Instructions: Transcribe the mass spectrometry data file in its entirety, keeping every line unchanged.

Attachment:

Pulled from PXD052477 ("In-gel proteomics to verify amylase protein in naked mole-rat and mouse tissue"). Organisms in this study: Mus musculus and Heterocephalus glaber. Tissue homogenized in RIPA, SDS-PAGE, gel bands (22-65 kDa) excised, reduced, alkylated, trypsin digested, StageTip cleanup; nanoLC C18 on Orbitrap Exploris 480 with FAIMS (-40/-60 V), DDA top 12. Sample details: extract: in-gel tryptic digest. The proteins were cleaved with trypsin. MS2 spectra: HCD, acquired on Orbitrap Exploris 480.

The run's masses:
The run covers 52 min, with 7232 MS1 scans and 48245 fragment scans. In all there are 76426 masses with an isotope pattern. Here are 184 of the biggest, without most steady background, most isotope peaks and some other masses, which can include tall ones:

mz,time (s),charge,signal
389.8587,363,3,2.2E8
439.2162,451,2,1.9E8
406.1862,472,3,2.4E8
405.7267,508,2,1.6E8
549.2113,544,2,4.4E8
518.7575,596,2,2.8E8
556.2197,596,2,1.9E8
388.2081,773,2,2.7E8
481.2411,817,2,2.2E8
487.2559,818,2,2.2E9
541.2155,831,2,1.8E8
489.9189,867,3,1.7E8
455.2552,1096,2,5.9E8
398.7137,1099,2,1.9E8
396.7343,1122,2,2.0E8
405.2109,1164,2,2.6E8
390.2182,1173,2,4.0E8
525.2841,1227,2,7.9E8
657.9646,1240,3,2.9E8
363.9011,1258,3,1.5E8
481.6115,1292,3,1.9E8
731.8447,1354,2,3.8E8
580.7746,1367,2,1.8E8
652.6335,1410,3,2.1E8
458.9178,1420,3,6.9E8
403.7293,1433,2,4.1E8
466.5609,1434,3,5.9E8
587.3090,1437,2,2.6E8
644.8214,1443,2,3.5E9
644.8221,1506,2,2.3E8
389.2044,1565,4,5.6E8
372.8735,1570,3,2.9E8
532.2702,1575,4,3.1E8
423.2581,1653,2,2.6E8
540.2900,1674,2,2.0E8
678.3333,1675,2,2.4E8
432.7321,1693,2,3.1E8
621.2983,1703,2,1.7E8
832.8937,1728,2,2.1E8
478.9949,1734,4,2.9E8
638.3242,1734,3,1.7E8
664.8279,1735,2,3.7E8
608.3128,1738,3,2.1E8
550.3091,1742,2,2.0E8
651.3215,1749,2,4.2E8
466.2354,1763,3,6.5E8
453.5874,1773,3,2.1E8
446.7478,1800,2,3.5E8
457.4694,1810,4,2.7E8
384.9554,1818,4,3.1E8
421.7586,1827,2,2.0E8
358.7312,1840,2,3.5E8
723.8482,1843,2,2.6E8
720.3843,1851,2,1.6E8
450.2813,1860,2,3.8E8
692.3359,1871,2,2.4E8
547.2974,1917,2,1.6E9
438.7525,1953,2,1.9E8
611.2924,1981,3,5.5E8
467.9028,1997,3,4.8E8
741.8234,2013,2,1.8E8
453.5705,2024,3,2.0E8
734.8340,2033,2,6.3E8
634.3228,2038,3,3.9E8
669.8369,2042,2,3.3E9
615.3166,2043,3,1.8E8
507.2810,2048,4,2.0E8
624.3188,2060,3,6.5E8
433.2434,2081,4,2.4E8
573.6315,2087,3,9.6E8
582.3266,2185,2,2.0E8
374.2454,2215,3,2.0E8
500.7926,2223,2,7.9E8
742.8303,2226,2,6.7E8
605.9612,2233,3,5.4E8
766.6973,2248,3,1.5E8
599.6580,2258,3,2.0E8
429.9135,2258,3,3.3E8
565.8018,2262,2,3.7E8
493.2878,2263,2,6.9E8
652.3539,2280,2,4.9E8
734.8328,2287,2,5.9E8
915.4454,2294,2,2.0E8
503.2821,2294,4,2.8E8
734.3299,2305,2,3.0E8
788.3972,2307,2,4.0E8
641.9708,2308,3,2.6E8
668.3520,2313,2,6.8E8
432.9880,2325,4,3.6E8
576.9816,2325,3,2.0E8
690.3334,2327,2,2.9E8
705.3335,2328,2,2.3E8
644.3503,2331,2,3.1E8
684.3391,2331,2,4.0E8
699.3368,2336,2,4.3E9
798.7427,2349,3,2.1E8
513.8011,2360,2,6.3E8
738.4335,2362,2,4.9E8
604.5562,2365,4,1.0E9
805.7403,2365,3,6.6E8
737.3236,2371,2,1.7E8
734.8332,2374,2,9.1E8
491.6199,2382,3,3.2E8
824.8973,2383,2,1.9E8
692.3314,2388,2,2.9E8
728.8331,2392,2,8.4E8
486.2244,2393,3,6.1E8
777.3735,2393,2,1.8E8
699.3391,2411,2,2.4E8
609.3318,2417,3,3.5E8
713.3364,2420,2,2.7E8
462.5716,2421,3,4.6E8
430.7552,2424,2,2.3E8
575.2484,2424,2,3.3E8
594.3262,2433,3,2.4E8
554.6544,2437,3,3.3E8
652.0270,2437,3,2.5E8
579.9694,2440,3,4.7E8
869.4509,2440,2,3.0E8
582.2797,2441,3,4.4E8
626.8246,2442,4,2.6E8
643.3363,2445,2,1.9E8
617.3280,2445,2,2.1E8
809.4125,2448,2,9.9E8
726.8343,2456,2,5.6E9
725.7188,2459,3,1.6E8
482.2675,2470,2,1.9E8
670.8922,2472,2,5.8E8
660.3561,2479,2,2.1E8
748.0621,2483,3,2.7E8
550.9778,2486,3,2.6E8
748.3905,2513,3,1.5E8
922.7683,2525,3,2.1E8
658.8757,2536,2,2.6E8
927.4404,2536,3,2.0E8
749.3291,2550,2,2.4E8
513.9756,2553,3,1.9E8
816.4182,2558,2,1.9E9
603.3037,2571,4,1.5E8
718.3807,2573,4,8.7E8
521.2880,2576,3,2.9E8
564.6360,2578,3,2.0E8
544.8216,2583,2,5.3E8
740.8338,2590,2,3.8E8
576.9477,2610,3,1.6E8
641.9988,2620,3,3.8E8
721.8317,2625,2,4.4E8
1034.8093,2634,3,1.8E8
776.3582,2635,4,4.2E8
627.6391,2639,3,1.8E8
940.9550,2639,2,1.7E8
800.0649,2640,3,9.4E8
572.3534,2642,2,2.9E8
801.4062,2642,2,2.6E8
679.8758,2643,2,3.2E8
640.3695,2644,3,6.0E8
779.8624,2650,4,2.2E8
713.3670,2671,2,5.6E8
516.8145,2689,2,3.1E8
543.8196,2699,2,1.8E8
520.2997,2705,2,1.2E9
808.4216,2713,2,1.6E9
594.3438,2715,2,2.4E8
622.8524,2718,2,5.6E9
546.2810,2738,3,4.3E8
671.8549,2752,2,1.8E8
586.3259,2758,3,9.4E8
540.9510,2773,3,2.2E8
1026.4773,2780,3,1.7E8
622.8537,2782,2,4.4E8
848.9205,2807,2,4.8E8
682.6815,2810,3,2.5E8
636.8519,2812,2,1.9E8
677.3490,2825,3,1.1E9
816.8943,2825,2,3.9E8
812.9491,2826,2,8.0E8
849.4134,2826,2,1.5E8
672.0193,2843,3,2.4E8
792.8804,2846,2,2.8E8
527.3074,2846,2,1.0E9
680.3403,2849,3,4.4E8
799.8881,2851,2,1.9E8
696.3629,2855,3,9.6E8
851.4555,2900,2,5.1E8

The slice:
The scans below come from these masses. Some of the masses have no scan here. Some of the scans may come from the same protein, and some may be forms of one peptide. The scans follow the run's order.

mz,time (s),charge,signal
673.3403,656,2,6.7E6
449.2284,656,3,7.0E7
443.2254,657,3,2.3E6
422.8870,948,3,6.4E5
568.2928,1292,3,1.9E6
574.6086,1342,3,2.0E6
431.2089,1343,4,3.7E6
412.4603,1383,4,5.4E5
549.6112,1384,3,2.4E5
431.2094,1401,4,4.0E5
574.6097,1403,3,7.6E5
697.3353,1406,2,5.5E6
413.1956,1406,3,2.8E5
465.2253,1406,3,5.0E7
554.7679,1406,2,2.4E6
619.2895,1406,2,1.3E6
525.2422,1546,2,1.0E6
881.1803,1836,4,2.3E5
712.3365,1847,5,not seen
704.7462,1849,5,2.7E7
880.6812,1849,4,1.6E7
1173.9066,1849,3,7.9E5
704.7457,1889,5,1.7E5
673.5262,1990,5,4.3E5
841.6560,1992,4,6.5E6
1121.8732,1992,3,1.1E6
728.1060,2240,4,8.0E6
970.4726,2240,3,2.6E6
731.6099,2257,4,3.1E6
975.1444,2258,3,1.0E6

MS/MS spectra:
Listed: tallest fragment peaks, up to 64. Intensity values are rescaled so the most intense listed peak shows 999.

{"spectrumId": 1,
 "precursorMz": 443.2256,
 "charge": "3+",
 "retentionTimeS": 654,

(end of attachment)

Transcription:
Pulled from PXD052477 ("In-gel proteomics to verify amylase protein in naked mole-rat and mouse tissue"). Organisms in this study: Mus musculus and Heterocephalus glaber. Tissue homogenized in RIPA, SDS-PAGE, gel bands (22-65 kDa) excised, reduced, alkylated, trypsin digested, StageTip cleanup; nanoLC C18 on Orbitrap Exploris 480 with FAIMS (-40/-60 V), DDA top 12. Sample details: extract: in-gel tryptic digest. The proteins were cleaved with trypsin. MS2 spectra: HCD, acquired on Orbitrap Exploris 480.

The run's masses:
The run covers 52 min, with 7232 MS1 scans and 48245 fragment scans. In all there are 76426 masses with an isotope pattern. Here are 184 of the biggest, without most steady background, most isotope peaks and some other masses, which can include tall ones:

mz,time (s),charge,signal
389.8587,363,3,2.2E8
439.2162,451,2,1.9E8
406.1862,472,3,2.4E8
405.7267,508,2,1.6E8
549.2113,544,2,4.4E8
518.7575,596,2,2.8E8
556.2197,596,2,1.9E8
388.2081,773,2,2.7E8
481.2411,817,2,2.2E8
487.2559,818,2,2.2E9
541.2155,831,2,1.8E8
489.9189,867,3,1.7E8
455.2552,1096,2,5.9E8
398.7137,1099,2,1.9E8
396.7343,1122,2,2.0E8
405.2109,1164,2,2.6E8
390.2182,1173,2,4.0E8
525.2841,1227,2,7.9E8
657.9646,1240,3,2.9E8
363.9011,1258,3,1.5E8
481.6115,1292,3,1.9E8
731.8447,1354,2,3.8E8
580.7746,1367,2,1.8E8
652.6335,1410,3,2.1E8
458.9178,1420,3,6.9E8
403.7293,1433,2,4.1E8
466.5609,1434,3,5.9E8
587.3090,1437,2,2.6E8
644.8214,1443,2,3.5E9
644.8221,1506,2,2.3E8
389.2044,1565,4,5.6E8
372.8735,1570,3,2.9E8
532.2702,1575,4,3.1E8
423.2581,1653,2,2.6E8
540.2900,1674,2,2.0E8
678.3333,1675,2,2.4E8
432.7321,1693,2,3.1E8
621.2983,1703,2,1.7E8
832.8937,1728,2,2.1E8
478.9949,1734,4,2.9E8
638.3242,1734,3,1.7E8
664.8279,1735,2,3.7E8
608.3128,1738,3,2.1E8
550.3091,1742,2,2.0E8
651.3215,1749,2,4.2E8
466.2354,1763,3,6.5E8
453.5874,1773,3,2.1E8
446.7478,1800,2,3.5E8
457.4694,1810,4,2.7E8
384.9554,1818,4,3.1E8
421.7586,1827,2,2.0E8
358.7312,1840,2,3.5E8
723.8482,1843,2,2.6E8
720.3843,1851,2,1.6E8
450.2813,1860,2,3.8E8
692.3359,1871,2,2.4E8
547.2974,1917,2,1.6E9
438.7525,1953,2,1.9E8
611.2924,1981,3,5.5E8
467.9028,1997,3,4.8E8
741.8234,2013,2,1.8E8
453.5705,2024,3,2.0E8
734.8340,2033,2,6.3E8
634.3228,2038,3,3.9E8
669.8369,2042,2,3.3E9
615.3166,2043,3,1.8E8
507.2810,2048,4,2.0E8
624.3188,2060,3,6.5E8
433.2434,2081,4,2.4E8
573.6315,2087,3,9.6E8
582.3266,2185,2,2.0E8
374.2454,2215,3,2.0E8
500.7926,2223,2,7.9E8
742.8303,2226,2,6.7E8
605.9612,2233,3,5.4E8
766.6973,2248,3,1.5E8
599.6580,2258,3,2.0E8
429.9135,2258,3,3.3E8
565.8018,2262,2,3.7E8
493.2878,2263,2,6.9E8
652.3539,2280,2,4.9E8
734.8328,2287,2,5.9E8
915.4454,2294,2,2.0E8
503.2821,2294,4,2.8E8
734.3299,2305,2,3.0E8
788.3972,2307,2,4.0E8
641.9708,2308,3,2.6E8
668.3520,2313,2,6.8E8
432.9880,2325,4,3.6E8
576.9816,2325,3,2.0E8
690.3334,2327,2,2.9E8
705.3335,2328,2,2.3E8
644.3503,2331,2,3.1E8
684.3391,2331,2,4.0E8
699.3368,2336,2,4.3E9
798.7427,2349,3,2.1E8
513.8011,2360,2,6.3E8
738.4335,2362,2,4.9E8
604.5562,2365,4,1.0E9
805.7403,2365,3,6.6E8
737.3236,2371,2,1.7E8
734.8332,2374,2,9.1E8
491.6199,2382,3,3.2E8
824.8973,2383,2,1.9E8
692.3314,2388,2,2.9E8
728.8331,2392,2,8.4E8
486.2244,2393,3,6.1E8
777.3735,2393,2,1.8E8
699.3391,2411,2,2.4E8
609.3318,2417,3,3.5E8
713.3364,2420,2,2.7E8
462.5716,2421,3,4.6E8
430.7552,2424,2,2.3E8
575.2484,2424,2,3.3E8
594.3262,2433,3,2.4E8
554.6544,2437,3,3.3E8
652.0270,2437,3,2.5E8
579.9694,2440,3,4.7E8
869.4509,2440,2,3.0E8
582.2797,2441,3,4.4E8
626.8246,2442,4,2.6E8
643.3363,2445,2,1.9E8
617.3280,2445,2,2.1E8
809.4125,2448,2,9.9E8
726.8343,2456,2,5.6E9
725.7188,2459,3,1.6E8
482.2675,2470,2,1.9E8
670.8922,2472,2,5.8E8
660.3561,2479,2,2.1E8
748.0621,2483,3,2.7E8
550.9778,2486,3,2.6E8
748.3905,2513,3,1.5E8
922.7683,2525,3,2.1E8
658.8757,2536,2,2.6E8
927.4404,2536,3,2.0E8
749.3291,2550,2,2.4E8
513.9756,2553,3,1.9E8
816.4182,2558,2,1.9E9
603.3037,2571,4,1.5E8
718.3807,2573,4,8.7E8
521.2880,2576,3,2.9E8
564.6360,2578,3,2.0E8
544.8216,2583,2,5.3E8
740.8338,2590,2,3.8E8
576.9477,2610,3,1.6E8
641.9988,2620,3,3.8E8
721.8317,2625,2,4.4E8
1034.8093,2634,3,1.8E8
776.3582,2635,4,4.2E8
627.6391,2639,3,1.8E8
940.9550,2639,2,1.7E8
800.0649,2640,3,9.4E8
572.3534,2642,2,2.9E8
801.4062,2642,2,2.6E8
679.8758,2643,2,3.2E8
640.3695,2644,3,6.0E8
779.8624,2650,4,2.2E8
713.3670,2671,2,5.6E8
516.8145,2689,2,3.1E8
543.8196,2699,2,1.8E8
520.2997,2705,2,1.2E9
808.4216,2713,2,1.6E9
594.3438,2715,2,2.4E8
622.8524,2718,2,5.6E9
546.2810,2738,3,4.3E8
671.8549,2752,2,1.8E8
586.3259,2758,3,9.4E8
540.9510,2773,3,2.2E8
1026.4773,2780,3,1.7E8
622.8537,2782,2,4.4E8
848.9205,2807,2,4.8E8
682.6815,2810,3,2.5E8
636.8519,2812,2,1.9E8
677.3490,2825,3,1.1E9
816.8943,2825,2,3.9E8
812.9491,2826,2,8.0E8
849.4134,2826,2,1.5E8
672.0193,2843,3,2.4E8
792.8804,2846,2,2.8E8
527.3074,2846,2,1.0E9
680.3403,2849,3,4.4E8
799.8881,2851,2,1.9E8
696.3629,2855,3,9.6E8
851.4555,2900,2,5.1E8

The slice:
The scans below come from these masses. Some of the masses have no scan here. Some of the scans may come from the same protein, and some may be forms of one peptide. The scans follow the run's order.

mz,time (s),charge,signal
673.3403,656,2,6.7E6
449.2284,656,3,7.0E7
443.2254,657,3,2.3E6
422.8870,948,3,6.4E5
568.2928,1292,3,1.9E6
574.6086,1342,3,2.0E6
431.2089,1343,4,3.7E6
412.4603,1383,4,5.4E5
549.6112,1384,3,2.4E5
431.2094,1401,4,4.0E5
574.6097,1403,3,7.6E5
697.3353,1406,2,5.5E6
413.1956,1406,3,2.8E5
465.2253,1406,3,5.0E7
554.7679,1406,2,2.4E6
619.2895,1406,2,1.3E6
525.2422,1546,2,1.0E6
881.1803,1836,4,2.3E5
712.3365,1847,5,not seen
704.7462,1849,5,2.7E7
880.6812,1849,4,1.6E7
1173.9066,1849,3,7.9E5
704.7457,1889,5,1.7E5
673.5262,1990,5,4.3E5
841.6560,1992,4,6.5E6
1121.8732,1992,3,1.1E6
728.1060,2240,4,8.0E6
970.4726,2240,3,2.6E6
731.6099,2257,4,3.1E6
975.1444,2258,3,1.0E6

MS/MS spectra:
Listed: tallest fragment peaks, up to 64. Intensity values are rescaled so the most intense listed peak shows 999.

{"spectrumId": 1,
 "precursorMz": 443.2256,
 "charge": "3+",
 "retentionTimeS": 654,